U.S. Justice Dept. Appoints Gay Liaison
In a move seen a further attempt to repair relations with GLBT supporters, the Obama Administration's Justice Department has appointed a liaison to the gay community.
The new liaison, Matt Nosanchuk, will also serve as a member of the senior staff for the Justice Department, reported an Aug. 19 article at the Washington Post.
Nosanchuk will be expected to handle as many cases in general as his fellow Justice Department staffers, in addition to his work with GLBT constituents, the article said.
The article noted that the Justice Department also has a group dedicated to GLBT issues. Headed up by Loretta king, the group is a re-formed version of a similar committee that existed under Bill Clinton, but which was dissolved by the George W. Bush administration.
While Nosanchuk's appointment may have a practical benefit for the concerns of GLBT Americans--who have yet to see any federal law lend their community support through inclusive anti-discrimination or hate crimes legislation, but who have been subjected to two anti-gay federal laws, a military ban on openly gay troops and a federal-level exclusion from marital recognition--the symbolic meaning of the liaison is unmissable.
Earlier this year, the Justice Department submitted a legal brief in support of the so-called "Defense of Marriage" Act (DOMA), a 1996 law that specifies that only one man and one woman may be considered married by the federal government.
The brief was submitted to a California court where a lawsuit against DOMA has been filed by married couple Arthur Smelt and Christopher Hammer, who wed during the six-month window between the start of marriage equality in California and the revocation of marriage rights for gay and lesbian families via popular vote last November.
The brief, reportedly authored in part by a Mormon staffer, W. Scott Simpson, who was hired during the Bush administration, compared the issue of marriage equality for gay and lesbian families to incest and pedophilia.
Those comparisons are often made by anti-gay religious activists, who also charge that marriage equality would lead to a loss of religious freedoms for people of faith, open the door to polygamy, and be morally on par with bestiality.
Last year, as a battle raged in California over a ballot initiative that put the rights of gay and lesbian families up to a popular vote, the Mormon church issued a call to its members to support the anti-gay measure with funds and volunteerism. The deep Mormon involvement in the ultimately successful bid to repeal existing rights for the gay community led to a national outcry.
The discovery of a decade-old document prepared by the Mormon leadership outlining strategies for preventing marriage rights in California subsequently emerged in the press, leading to a further outcry in Mormon involvement in faith-based attempts to rewrite civil law.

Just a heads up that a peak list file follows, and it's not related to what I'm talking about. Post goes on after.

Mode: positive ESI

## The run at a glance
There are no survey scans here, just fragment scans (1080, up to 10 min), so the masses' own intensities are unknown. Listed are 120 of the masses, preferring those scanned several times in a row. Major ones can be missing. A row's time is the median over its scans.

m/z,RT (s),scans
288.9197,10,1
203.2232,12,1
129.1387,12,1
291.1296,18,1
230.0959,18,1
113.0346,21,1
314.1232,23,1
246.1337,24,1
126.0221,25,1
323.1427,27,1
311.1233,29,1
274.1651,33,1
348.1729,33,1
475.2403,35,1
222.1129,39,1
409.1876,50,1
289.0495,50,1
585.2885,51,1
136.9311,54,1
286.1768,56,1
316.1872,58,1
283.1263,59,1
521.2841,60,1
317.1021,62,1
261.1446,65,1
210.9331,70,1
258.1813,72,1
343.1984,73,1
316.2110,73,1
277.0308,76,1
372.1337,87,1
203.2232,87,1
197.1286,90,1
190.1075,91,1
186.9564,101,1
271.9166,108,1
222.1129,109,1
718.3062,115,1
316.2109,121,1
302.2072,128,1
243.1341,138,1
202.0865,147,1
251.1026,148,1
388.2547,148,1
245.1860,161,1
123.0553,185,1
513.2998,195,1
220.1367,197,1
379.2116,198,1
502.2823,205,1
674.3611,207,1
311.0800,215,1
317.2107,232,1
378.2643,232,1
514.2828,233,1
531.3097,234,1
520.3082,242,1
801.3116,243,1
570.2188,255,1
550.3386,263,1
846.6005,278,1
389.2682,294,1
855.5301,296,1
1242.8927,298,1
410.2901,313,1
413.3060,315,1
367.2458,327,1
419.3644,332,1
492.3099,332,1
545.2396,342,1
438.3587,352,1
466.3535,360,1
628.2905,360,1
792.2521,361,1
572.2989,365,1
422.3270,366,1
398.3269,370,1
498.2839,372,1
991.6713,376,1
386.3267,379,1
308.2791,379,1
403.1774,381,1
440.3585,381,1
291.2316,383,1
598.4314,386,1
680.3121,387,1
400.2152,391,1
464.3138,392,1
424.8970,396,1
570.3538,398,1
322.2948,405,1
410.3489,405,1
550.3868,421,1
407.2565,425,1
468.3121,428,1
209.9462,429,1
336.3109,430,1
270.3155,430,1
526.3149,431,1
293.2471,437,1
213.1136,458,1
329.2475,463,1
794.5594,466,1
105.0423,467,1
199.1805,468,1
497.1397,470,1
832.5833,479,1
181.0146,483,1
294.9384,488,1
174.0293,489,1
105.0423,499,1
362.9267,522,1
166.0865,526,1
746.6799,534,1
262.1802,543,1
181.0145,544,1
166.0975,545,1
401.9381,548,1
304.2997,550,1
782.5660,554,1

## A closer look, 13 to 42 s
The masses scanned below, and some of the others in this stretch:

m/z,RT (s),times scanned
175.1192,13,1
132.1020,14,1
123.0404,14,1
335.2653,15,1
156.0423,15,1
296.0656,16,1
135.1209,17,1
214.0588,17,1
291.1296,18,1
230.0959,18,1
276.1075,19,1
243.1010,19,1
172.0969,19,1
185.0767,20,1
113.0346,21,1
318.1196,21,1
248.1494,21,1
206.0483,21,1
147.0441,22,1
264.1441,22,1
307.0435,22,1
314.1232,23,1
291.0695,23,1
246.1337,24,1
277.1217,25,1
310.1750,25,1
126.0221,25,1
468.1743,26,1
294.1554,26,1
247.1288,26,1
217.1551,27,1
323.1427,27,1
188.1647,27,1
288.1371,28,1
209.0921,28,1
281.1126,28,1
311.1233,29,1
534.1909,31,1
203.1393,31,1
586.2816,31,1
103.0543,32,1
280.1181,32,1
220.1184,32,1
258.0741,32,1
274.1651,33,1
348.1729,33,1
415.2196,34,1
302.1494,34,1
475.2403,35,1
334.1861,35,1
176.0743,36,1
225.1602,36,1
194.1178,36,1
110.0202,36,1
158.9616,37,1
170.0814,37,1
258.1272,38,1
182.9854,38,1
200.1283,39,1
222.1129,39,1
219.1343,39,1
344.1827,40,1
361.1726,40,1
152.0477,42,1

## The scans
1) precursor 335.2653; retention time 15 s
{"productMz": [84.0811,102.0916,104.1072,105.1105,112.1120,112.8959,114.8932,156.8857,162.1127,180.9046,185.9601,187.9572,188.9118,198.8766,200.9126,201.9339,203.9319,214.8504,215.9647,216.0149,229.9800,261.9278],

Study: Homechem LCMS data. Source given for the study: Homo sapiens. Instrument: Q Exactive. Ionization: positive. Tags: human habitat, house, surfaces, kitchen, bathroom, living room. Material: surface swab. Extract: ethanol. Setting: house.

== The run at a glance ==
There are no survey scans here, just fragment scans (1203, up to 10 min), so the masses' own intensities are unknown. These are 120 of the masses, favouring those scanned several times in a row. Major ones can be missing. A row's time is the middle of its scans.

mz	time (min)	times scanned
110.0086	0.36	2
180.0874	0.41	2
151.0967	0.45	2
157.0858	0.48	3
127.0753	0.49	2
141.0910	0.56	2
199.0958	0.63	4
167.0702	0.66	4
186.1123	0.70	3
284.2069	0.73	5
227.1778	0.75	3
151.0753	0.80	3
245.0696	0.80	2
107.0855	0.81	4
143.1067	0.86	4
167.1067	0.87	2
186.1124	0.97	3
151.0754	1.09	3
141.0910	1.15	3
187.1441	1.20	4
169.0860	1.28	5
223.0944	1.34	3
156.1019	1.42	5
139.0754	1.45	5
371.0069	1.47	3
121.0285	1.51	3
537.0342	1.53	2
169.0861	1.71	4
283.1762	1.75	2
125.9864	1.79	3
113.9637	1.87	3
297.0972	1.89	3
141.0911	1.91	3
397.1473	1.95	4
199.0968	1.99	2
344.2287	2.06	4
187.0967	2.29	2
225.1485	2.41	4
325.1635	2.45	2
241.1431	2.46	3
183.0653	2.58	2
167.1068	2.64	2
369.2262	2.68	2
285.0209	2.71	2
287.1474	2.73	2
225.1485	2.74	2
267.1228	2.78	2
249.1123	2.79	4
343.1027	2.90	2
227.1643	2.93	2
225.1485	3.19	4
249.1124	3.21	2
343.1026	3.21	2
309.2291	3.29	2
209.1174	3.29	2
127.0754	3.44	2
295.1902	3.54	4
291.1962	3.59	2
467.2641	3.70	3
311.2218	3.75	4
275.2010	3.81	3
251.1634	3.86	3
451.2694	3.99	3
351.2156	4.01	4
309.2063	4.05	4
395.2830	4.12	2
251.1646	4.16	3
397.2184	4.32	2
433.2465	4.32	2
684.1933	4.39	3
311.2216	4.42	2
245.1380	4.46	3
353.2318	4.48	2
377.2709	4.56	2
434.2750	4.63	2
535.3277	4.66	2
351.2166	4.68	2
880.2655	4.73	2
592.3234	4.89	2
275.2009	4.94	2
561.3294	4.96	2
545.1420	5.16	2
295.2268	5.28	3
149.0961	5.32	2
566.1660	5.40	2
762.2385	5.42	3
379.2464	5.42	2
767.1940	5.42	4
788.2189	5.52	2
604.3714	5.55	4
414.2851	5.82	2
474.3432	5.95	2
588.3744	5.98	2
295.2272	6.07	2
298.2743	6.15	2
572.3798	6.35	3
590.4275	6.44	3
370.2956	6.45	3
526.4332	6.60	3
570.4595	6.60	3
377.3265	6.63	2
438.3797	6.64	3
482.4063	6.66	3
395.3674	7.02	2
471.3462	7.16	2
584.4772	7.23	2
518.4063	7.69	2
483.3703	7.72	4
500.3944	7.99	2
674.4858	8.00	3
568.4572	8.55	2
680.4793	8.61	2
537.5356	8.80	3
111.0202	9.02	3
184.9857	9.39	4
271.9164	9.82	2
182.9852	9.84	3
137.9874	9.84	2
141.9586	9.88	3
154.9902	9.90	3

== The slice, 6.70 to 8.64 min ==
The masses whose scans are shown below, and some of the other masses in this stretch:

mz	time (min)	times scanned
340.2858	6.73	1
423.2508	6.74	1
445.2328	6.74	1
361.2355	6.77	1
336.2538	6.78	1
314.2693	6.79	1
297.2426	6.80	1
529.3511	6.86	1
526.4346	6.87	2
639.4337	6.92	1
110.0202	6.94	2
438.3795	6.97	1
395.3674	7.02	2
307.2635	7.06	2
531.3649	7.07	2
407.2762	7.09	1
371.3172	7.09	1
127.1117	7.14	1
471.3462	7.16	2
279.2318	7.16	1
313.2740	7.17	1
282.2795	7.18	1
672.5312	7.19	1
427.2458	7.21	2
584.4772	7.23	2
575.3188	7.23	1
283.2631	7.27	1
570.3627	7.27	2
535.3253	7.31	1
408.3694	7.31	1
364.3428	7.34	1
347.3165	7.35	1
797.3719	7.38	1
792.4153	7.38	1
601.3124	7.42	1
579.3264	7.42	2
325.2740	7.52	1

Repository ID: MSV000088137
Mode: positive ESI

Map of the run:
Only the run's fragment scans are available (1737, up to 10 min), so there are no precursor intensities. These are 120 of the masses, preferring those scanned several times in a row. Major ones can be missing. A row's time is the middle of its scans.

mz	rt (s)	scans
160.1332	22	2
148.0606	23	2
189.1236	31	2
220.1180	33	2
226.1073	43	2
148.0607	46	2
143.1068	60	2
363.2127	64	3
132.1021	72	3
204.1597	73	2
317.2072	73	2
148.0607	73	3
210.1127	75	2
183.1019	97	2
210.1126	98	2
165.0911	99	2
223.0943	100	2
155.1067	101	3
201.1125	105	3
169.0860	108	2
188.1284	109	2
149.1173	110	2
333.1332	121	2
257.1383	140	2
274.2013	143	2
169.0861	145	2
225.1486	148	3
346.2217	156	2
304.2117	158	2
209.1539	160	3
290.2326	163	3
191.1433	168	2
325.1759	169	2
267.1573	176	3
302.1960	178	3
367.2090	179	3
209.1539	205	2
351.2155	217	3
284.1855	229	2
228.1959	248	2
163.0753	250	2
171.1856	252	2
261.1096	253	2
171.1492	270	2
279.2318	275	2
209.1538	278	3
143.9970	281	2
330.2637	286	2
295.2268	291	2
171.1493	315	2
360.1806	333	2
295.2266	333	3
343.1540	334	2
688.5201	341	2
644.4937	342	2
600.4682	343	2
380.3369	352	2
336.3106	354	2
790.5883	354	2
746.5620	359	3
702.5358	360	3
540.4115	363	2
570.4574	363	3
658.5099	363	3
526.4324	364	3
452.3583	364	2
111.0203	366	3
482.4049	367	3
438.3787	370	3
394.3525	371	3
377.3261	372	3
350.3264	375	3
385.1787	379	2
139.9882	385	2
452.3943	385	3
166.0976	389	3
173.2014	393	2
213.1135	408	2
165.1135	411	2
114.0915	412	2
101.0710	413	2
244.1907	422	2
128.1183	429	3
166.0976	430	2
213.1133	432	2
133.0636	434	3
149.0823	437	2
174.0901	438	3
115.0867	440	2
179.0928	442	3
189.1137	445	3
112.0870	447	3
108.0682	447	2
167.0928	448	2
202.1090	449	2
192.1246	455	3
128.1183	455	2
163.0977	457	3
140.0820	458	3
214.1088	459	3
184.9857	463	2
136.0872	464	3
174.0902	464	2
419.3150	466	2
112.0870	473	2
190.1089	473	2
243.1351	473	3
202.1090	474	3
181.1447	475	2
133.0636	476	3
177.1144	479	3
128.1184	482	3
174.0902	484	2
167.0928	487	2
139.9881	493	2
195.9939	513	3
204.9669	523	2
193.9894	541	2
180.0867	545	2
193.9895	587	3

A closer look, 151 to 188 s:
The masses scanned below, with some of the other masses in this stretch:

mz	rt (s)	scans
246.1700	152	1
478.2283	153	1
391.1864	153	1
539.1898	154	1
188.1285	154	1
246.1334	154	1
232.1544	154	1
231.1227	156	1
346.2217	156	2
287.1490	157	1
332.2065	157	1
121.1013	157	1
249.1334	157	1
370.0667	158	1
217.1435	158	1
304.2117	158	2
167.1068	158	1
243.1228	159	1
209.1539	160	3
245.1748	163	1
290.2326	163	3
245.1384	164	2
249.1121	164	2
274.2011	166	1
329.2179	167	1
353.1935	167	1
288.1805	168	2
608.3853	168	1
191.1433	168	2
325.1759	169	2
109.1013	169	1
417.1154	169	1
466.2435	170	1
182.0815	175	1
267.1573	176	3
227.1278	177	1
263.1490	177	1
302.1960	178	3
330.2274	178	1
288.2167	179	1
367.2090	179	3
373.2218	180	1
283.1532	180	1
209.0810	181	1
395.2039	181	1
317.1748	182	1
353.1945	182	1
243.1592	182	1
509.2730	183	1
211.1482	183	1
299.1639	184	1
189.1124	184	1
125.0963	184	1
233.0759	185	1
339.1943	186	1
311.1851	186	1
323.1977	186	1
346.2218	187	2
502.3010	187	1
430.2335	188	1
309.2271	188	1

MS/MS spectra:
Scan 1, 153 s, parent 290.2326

The controversial brief was seen by some among the GLBT leadership as evidence that the Obama administration was abandoning the gay and lesbian community after Obama's campaign rhetoric denounced anti-gay federal laws such as DOMA and the military ban on openly gay troops, Don't Ask, Don't Tell, which allows gays and lesbians to serve in uniform only as long as they do not disclose their true sexuality.
Indeed, although it is traditional for existing laws to be supported with briefs from the Justice Department, even if the sitting President at the time does not personally agree with them, many saw the brief as engaging in excesses that transcended the often pro-forma nature of such filings.
As the head of the Los Angeles Gay and Lesbian Center, Lorri Jean, put it in a story carried at EDGE last June 18, "The brief is appalling."
Echoing sentiments to which other GLBT leaders had given voice, Jean said, "If that is an example of Obama's 'fierce advocacy' on our behalf, I'd rather he go advocate for someone else.
"This brief went far beyond anything that might have been 'required' of the administration," added Jean.
"I worry that this is a revealing glimpse into the true sentiments of this administration."
Stated Jean, "It feels like a betrayal of all he has promised our community."
Obama also angered--and worried--gay supporters when he failed to address the California Supreme Court's ruling that upheld Proposition 8, the narrowly-approved ballot initiative that revoked marriage equality in the nation's most populous state.
The silence from the White House regarding the ruling convinced some GLBT leaders that the Obama administration was turning its back on the gay Americans Obama had courted while a candidate.
That, in turn, helped to prompt controversial actions, including a federal lawsuit against Proposition 8 and plans for a Columbus Day March on Washington that was organized by GLBT equality activist Cleve Jones.
Obama's defenders have insisted that the president has the best interests of GLBT Americans at heart, but that timing--and a host of other pressing issues--are factors in what GLBT equality advocates say is a too-slow response.
The administration has let it be known that Obama is reluctant to overturn DADT through an executive order, since that order is more vulnerable to reversal than a repeal of the law through Congressional action.
Following the flap over the DOMA brief, Obama met with GLBT leaders in the White House. Obama also announced that the families of gay and lesbian government workers will be allowed some benefits.
Obama also quelled gay and lesbian anger over a previously announced omission by the U.S. Census Bureau, which had said that it would not count gay and lesbian families in the 2010 census. The Census Bureau cited DOMA, which forbids the federal bureaucracy to recognize gay and lesbian marriages and other legal arrangements. Obama, however, reportedly worked with the Census Department to include gay households in its data.